"it's a small world" very small lowercase...i appreciate that. Still say: had to be so argued over. It is very much both a grammatical choice AND and aesthetic. Or perhaps it was one of those Mary Blair later in the afternoon things...who knows. I appreciate this ride from a stylistic/design/story perspective. It is on par with Pirates. Very showy. My favorite part of the ride was going into the tunnel with the 2-D "Bank of America presents...." The music slowly rose to the very specific orchestration before you became immersed in the "dolls". Every thing after that I was kind of asleep...or thinking about my grocery list or what not. Which brings me to my next question as to why people (including myself) refer to the Small World (sorry: small world) dolls as dolls. Aren't they supposed to be actual kids? Not a "doll come to life" like Annabelle? I do have a personal Annabelle connection...but that is probably for another blog. All I can say is: "don't touch the doll...or get too close to someone who has touched that doll." ...Back to the guests of it's a small world: pant suit lady was one of those who rode the ride...possibly with nuns in the same boat...that would come out and say "that ride was so delightful!" and then spend the rest of the day poking through shops. Hippie boy and Grace Slick are headed to Tom Sawyer Island for the takeover attempt. I don't mind the long hair, but you need to be able to "pull it off". Not actually pull it off...then that would be a wig...pull off the ensemble...well that is something else too...I think that is "Nastyland" not Disneyland. (another blog) I am missing the "pavilion" that was over on the left side of the queue. I always thought it was very fanciful. This one is very Mary Blair-tastic...or Rolly's a blend...but the one after this was very nice too. It helped balance out the BANK OF AMERICA sign..and the blue tones...but then the facade went a little blue too...which I don't remember, but I understand, and it wasn't too awful. I don't even mind the Holiday lights...they are kind of pretty. I can understand why this facade was (and is) so photographed as it is very very impressive. The scale is so ambitious for the time! So much better than a mid century box with "PEPSI PRESENTS: it's a small world. Thanks fo the morning photos and diversions! Thanks to Joan Crawford for the cash to build it. Or, in this case, the former "Bank of Italy". The connections do make some small world sense with immigrants (Giannini) coming to the melting pot of America to form what was the largest Bank in the US. The B of A on Main St. was the only bank in the US that was open every day the park was open: even Sundays and Holidays. It was nice that they offered currency exchange as well. It's interesting in my time, that anywhere in Disneyland that accepted money also accepted foreign currency. You would call Cash Control for the exchange rate, and then complete the transaction. Personal checks too. Employees had one of the first cash machines backstage for employee use only- outside the "Center": which was Cast Activities, a nice little seating area, Cast Communications and I think Public Affairs. A hub of activity and mostly populated by Parking Lot employees- they had free coffee there. There is a YouTube video out there of this building and all of the P-Lot employees drinking their Bunn Coffee Maker free coffee...must do some work now...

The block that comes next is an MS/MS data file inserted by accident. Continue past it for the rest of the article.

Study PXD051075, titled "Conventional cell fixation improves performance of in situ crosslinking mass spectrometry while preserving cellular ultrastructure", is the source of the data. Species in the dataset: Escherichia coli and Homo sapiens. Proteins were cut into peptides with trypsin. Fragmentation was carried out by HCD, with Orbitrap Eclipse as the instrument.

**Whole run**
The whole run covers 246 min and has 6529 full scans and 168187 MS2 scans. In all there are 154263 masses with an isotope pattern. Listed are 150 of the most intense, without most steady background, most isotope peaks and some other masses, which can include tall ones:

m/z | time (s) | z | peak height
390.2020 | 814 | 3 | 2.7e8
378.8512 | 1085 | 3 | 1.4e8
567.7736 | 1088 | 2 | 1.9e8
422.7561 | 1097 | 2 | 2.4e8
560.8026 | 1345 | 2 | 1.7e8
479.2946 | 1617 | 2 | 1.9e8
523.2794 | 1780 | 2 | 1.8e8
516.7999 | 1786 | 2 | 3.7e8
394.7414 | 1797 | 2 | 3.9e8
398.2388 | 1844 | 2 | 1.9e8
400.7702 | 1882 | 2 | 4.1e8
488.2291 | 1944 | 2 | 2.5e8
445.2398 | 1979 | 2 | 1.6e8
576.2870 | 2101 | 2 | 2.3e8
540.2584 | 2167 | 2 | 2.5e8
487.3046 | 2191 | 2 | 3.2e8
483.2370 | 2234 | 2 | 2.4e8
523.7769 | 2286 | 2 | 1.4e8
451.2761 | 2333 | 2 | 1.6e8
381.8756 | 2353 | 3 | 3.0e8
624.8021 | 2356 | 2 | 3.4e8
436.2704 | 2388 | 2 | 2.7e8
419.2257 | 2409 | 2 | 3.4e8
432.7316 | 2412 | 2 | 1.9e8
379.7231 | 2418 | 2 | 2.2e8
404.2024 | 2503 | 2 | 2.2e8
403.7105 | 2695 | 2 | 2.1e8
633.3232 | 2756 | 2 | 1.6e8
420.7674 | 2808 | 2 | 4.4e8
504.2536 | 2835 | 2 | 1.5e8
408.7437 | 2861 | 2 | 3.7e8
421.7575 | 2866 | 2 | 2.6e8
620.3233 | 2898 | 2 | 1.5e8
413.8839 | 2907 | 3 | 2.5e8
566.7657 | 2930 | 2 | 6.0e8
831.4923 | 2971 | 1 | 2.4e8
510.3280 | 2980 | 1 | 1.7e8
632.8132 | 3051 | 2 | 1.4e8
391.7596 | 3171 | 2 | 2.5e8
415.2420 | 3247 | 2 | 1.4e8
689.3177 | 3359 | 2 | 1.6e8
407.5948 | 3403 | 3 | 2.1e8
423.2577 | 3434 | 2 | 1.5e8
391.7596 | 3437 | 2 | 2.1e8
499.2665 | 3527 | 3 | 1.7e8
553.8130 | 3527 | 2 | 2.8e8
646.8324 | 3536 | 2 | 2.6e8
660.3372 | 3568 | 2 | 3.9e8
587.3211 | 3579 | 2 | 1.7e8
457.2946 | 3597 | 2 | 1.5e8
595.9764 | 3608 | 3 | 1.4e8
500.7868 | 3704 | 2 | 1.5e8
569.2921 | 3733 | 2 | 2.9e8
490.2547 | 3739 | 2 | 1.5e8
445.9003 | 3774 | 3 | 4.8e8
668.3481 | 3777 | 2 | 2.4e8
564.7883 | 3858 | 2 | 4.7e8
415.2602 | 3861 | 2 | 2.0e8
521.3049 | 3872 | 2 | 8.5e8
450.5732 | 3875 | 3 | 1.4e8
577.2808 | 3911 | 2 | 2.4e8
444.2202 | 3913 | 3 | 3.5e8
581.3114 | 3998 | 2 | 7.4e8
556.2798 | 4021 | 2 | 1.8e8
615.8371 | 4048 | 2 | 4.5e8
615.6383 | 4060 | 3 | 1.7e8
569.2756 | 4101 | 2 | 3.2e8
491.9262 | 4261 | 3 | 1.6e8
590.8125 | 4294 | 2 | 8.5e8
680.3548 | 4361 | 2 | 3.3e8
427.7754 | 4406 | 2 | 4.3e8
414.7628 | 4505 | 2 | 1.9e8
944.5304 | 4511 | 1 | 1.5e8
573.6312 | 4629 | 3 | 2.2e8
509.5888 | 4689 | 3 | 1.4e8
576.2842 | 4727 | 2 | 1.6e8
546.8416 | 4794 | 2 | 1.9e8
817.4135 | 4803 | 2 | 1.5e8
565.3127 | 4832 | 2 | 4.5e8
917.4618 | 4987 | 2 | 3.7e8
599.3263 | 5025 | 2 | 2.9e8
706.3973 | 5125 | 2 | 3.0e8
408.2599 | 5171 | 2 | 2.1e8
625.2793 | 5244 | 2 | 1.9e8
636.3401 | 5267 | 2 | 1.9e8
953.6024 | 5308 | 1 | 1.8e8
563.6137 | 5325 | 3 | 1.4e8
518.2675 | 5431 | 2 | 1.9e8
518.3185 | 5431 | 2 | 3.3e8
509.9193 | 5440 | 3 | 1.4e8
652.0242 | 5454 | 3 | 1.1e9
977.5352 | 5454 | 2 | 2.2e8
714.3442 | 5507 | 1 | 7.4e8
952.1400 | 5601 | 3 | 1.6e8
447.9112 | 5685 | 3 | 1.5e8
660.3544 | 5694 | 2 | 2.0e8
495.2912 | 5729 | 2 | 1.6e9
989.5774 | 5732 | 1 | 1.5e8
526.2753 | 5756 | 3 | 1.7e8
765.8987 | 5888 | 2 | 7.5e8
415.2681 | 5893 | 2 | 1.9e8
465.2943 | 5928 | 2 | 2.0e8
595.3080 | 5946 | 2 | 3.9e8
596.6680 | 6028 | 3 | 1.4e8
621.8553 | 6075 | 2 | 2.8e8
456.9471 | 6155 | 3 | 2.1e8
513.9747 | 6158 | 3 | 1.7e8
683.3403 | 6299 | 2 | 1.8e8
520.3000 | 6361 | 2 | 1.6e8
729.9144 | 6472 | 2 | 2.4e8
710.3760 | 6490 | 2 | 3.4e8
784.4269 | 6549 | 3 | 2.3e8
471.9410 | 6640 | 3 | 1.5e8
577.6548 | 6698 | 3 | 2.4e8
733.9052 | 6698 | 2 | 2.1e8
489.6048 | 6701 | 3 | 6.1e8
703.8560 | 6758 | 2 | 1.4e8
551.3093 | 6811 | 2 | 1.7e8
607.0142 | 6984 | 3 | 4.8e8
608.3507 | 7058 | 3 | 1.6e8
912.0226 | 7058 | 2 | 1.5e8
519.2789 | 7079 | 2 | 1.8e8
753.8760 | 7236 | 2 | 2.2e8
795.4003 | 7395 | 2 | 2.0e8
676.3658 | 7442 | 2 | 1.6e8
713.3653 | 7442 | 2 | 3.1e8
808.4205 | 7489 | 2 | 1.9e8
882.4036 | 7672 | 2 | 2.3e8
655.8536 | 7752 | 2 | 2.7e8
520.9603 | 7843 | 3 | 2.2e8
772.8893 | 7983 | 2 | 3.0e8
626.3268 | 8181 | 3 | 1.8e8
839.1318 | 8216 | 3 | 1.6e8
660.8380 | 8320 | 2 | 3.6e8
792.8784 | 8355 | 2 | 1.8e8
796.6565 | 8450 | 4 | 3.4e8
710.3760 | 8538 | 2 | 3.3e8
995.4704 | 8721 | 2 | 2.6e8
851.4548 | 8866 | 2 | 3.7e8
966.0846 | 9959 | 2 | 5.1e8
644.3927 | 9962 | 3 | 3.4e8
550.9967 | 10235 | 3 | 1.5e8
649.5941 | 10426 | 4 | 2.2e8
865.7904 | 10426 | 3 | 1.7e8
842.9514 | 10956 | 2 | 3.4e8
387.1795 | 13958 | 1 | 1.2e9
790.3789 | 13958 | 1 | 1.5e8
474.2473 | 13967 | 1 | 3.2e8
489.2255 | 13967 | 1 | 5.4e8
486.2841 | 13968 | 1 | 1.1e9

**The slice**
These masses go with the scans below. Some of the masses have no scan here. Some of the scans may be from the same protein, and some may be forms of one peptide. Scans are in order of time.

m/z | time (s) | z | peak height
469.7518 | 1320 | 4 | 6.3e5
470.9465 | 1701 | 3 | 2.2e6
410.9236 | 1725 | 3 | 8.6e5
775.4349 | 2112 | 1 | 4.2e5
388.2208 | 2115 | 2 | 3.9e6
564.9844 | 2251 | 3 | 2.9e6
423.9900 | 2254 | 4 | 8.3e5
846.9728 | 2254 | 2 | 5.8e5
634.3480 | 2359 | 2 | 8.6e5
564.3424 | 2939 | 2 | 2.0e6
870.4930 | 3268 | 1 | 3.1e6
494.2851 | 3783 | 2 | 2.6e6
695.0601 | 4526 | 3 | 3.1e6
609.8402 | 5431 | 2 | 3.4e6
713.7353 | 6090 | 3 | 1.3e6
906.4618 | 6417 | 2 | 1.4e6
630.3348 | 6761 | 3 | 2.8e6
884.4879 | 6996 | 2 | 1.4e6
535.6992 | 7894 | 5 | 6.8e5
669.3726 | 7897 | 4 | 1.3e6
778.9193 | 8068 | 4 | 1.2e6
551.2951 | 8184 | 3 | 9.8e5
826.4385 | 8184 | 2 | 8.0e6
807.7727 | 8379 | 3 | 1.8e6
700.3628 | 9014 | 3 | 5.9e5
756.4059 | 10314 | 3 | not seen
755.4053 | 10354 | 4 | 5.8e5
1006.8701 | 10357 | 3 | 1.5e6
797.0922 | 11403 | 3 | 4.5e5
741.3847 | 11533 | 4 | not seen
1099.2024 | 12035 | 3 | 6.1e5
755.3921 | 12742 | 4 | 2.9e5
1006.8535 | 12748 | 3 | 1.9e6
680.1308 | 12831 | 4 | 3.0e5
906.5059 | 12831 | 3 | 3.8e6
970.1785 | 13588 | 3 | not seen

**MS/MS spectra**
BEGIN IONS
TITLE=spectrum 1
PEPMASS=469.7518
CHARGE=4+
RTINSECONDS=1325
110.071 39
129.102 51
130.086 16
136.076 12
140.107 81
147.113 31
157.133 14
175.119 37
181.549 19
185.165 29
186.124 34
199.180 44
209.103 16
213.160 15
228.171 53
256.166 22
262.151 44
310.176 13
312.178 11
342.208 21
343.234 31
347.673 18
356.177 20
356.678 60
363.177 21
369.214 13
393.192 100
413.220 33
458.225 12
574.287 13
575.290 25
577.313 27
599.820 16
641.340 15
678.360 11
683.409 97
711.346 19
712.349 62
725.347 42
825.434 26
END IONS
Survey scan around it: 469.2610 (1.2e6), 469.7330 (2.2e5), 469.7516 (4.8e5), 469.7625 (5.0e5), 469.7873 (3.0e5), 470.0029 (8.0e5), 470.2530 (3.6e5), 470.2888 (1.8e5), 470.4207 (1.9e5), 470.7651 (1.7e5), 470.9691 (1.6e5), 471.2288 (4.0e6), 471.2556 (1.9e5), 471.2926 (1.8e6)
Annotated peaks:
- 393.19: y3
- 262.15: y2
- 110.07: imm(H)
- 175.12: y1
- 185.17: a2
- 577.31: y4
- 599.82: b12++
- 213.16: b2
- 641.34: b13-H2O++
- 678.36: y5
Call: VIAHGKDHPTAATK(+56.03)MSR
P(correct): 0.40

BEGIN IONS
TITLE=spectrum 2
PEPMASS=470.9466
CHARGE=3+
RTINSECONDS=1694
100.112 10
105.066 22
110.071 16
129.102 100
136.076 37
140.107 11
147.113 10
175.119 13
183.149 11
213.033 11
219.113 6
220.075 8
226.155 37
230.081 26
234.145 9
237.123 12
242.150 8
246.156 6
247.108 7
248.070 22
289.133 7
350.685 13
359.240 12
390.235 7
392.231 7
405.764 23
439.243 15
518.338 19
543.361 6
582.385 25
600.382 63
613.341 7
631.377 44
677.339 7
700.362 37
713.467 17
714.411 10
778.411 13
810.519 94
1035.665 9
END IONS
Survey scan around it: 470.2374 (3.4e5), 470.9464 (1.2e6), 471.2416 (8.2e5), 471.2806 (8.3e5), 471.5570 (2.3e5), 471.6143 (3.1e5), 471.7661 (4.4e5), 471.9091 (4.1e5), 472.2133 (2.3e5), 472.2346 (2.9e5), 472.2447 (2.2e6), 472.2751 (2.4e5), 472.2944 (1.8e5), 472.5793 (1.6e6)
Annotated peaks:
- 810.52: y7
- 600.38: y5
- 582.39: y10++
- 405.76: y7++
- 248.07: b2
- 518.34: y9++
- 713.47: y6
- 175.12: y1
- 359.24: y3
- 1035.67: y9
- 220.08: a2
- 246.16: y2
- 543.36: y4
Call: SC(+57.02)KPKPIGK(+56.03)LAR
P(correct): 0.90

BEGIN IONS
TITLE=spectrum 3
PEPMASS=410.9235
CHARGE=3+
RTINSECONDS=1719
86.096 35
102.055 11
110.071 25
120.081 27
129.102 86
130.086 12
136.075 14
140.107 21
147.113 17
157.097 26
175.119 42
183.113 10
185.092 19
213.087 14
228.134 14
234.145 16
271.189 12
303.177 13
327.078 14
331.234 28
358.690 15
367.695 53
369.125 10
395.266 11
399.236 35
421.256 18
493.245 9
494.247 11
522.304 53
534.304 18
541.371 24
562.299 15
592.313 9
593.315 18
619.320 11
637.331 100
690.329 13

Nanook said...